The digital age of rights

The digital age of rights

Earlier this month Vivian Reding, the European Commissioner responsible for Information Society and Media, spoke of “a right to Internet access” and pointed out that the EU’s new telecommunications rules “recognise explicitly that Internet access is a fundamental right such as the freedom of expression and the freedom to access information”.

But if the argument against extra-judicial disconnection is so strong then surely a policy that lets network service providers keep millions of people from having a usable, fast and reliable connection to the internet must also be morally indefensible?

If it is unacceptable to cut people off from the network because their actions are commercially damaging to the record companies, why is it acceptable to offer them poor or no access to broadband and mobile internet just because providing the service is commercially unattractive to ISPs or network operators?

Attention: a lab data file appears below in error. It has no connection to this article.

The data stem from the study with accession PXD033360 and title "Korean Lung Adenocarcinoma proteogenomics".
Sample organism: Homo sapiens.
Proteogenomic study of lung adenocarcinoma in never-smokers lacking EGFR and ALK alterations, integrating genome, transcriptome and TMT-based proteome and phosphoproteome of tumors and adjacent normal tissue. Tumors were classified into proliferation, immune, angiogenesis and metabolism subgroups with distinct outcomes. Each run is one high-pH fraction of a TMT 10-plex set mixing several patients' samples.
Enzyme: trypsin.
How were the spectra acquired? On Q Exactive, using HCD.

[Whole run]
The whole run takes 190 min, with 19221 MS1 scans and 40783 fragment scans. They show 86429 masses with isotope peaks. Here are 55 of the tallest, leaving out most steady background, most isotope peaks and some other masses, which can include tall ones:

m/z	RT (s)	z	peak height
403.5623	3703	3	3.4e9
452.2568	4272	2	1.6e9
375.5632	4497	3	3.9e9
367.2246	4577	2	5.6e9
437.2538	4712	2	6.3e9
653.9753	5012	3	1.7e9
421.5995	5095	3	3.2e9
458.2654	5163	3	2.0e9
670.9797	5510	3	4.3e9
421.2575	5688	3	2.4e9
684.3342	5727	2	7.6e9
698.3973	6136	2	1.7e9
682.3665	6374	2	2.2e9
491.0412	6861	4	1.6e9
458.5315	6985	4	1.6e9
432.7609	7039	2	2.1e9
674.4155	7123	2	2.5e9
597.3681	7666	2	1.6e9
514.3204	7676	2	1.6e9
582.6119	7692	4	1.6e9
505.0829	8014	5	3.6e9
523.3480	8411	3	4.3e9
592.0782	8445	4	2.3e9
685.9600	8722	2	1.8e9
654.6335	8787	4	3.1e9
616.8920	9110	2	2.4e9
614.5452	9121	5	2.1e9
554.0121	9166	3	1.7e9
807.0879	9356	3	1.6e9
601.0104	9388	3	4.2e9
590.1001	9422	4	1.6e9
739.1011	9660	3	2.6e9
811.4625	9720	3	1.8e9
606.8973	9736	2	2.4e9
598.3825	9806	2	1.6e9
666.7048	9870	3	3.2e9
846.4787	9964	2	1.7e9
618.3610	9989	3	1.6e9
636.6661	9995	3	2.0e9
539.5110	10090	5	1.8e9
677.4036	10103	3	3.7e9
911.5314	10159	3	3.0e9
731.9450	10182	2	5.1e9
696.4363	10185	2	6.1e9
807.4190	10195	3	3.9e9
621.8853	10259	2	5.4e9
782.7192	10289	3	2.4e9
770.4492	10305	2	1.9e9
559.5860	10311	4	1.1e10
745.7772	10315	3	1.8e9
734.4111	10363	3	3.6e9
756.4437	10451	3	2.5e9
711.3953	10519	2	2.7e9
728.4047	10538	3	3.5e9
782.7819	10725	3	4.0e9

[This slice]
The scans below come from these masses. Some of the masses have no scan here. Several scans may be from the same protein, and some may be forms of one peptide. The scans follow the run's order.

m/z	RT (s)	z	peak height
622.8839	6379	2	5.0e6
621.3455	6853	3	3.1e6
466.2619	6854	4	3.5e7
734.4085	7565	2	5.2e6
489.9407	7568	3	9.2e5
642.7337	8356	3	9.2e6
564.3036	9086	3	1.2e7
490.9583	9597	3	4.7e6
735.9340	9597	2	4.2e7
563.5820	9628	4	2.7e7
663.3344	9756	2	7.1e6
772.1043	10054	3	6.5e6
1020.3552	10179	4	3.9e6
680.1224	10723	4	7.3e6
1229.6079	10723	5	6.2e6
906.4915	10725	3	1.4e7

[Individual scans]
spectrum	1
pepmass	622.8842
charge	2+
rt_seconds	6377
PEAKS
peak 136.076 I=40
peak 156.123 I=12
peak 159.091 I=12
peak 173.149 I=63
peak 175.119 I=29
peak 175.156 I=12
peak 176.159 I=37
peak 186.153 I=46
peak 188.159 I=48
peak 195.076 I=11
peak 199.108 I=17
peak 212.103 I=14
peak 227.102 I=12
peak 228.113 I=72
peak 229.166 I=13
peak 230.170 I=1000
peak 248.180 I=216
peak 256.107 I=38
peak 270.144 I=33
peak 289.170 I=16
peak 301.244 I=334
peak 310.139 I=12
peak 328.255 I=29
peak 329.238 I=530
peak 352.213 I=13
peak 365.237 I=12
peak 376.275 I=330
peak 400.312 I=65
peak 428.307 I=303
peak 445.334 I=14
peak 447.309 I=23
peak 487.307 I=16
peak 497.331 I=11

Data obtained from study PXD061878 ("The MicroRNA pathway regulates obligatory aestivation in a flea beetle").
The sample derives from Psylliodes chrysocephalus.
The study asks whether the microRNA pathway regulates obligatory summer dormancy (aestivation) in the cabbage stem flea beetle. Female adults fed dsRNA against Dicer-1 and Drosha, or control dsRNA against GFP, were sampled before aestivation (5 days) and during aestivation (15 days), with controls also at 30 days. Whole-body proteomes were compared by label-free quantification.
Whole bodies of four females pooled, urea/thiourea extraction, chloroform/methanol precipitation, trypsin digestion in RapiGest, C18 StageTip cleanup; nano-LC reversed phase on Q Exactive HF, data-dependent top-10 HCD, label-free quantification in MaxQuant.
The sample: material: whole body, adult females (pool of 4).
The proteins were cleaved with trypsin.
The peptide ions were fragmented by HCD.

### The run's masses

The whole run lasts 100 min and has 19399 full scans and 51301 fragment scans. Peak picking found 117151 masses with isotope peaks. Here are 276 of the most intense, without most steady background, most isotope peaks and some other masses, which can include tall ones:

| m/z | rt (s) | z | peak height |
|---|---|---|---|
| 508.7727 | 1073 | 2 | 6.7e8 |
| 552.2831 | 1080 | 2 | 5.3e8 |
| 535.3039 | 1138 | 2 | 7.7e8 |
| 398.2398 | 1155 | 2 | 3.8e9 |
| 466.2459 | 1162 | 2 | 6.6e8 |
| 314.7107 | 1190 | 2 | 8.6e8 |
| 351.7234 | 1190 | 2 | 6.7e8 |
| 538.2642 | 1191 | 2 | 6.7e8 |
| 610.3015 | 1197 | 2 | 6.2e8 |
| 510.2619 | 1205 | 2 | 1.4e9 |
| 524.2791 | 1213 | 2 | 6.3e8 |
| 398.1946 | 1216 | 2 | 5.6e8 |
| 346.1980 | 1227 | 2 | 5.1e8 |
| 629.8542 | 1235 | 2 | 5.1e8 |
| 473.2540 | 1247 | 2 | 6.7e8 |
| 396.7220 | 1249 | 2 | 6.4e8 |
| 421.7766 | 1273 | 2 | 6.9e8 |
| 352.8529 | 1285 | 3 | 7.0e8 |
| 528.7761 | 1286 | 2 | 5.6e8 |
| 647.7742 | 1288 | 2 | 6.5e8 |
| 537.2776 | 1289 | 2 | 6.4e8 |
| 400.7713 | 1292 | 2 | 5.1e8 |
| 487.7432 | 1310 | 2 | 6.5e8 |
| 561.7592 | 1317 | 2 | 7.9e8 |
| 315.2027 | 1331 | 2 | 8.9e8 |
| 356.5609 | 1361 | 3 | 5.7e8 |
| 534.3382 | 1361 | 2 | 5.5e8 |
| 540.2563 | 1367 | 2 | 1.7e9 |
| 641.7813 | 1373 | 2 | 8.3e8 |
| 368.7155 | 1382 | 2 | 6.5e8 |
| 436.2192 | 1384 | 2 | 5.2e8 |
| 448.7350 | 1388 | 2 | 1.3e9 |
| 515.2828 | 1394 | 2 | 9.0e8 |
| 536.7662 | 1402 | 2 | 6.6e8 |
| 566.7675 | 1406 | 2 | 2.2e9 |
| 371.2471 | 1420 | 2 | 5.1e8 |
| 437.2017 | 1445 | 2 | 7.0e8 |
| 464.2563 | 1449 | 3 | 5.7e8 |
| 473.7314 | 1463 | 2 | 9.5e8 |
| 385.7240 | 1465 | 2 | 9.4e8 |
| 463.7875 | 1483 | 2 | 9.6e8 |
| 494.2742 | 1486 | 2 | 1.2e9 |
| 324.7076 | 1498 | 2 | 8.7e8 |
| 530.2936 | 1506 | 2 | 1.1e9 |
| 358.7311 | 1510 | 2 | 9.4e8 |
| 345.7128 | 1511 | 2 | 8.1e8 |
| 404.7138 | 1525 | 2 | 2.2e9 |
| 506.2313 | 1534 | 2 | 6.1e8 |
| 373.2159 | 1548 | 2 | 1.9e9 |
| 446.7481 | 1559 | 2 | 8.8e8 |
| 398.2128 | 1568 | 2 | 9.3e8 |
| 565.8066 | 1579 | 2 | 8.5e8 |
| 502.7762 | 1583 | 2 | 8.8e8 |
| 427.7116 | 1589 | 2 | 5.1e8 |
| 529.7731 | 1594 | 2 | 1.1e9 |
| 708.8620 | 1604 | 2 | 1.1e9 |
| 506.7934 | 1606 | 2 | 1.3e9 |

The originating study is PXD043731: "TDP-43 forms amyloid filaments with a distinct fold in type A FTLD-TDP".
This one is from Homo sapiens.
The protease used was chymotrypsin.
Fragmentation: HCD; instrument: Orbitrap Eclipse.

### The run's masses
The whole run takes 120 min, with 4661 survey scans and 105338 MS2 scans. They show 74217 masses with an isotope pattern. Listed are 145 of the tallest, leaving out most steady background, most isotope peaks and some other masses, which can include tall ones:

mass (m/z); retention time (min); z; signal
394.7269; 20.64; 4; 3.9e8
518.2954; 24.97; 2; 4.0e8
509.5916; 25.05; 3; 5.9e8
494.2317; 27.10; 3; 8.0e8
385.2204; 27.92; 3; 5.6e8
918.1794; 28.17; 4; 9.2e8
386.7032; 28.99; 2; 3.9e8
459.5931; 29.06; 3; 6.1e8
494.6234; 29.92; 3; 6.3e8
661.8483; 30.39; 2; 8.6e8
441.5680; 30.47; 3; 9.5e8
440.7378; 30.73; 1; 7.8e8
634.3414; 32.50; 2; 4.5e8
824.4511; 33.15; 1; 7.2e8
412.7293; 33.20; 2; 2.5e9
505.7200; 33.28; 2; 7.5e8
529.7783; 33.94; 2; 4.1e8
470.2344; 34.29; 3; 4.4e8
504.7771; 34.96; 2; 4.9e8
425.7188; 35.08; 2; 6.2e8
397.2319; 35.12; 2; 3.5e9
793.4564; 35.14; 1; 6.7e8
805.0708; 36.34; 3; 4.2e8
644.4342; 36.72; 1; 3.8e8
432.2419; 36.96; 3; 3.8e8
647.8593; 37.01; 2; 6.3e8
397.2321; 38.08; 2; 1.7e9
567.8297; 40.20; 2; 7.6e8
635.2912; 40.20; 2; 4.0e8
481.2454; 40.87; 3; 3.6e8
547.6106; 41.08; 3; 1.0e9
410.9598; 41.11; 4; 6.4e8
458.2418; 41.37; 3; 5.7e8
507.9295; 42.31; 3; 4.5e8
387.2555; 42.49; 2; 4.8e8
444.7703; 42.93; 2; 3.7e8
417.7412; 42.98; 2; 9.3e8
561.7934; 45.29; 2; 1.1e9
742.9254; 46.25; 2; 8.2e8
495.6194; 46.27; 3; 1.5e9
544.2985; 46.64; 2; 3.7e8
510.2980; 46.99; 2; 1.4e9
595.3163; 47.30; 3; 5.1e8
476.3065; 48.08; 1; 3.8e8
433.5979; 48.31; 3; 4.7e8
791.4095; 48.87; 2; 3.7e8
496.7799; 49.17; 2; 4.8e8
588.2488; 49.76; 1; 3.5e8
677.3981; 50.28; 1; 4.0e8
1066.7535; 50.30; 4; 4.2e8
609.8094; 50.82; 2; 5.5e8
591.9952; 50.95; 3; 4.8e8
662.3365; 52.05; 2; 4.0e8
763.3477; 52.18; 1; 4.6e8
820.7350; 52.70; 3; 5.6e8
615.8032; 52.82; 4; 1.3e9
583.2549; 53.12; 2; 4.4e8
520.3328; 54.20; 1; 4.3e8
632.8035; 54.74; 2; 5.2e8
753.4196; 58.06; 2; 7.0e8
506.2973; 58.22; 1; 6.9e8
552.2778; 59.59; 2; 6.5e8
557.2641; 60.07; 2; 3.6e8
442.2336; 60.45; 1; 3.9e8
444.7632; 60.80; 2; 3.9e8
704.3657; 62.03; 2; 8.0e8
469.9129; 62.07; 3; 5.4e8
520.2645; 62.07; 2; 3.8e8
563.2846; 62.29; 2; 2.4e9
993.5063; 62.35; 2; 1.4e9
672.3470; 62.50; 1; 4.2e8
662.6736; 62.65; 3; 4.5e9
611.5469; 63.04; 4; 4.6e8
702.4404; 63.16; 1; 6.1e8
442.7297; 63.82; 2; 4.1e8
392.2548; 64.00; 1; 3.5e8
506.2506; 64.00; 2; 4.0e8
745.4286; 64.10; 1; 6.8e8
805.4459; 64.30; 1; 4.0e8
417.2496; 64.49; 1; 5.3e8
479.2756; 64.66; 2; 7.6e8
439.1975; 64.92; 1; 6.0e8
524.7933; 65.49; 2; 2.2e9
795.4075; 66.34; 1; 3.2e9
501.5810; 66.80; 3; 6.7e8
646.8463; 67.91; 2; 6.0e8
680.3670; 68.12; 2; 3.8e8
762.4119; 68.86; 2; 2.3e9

And if we are to be encouraged to think of access to the internet as a fundamental human right, a prerequisite of having freedom of expression, should we not be prosecuting ISPs over the ‘notspots’ in their mobile or wi-fi coverage, the communities with no access to ADSL because of the telephone network was repaired with aluminium instead of copper, or the areas bypassed by the cable providers?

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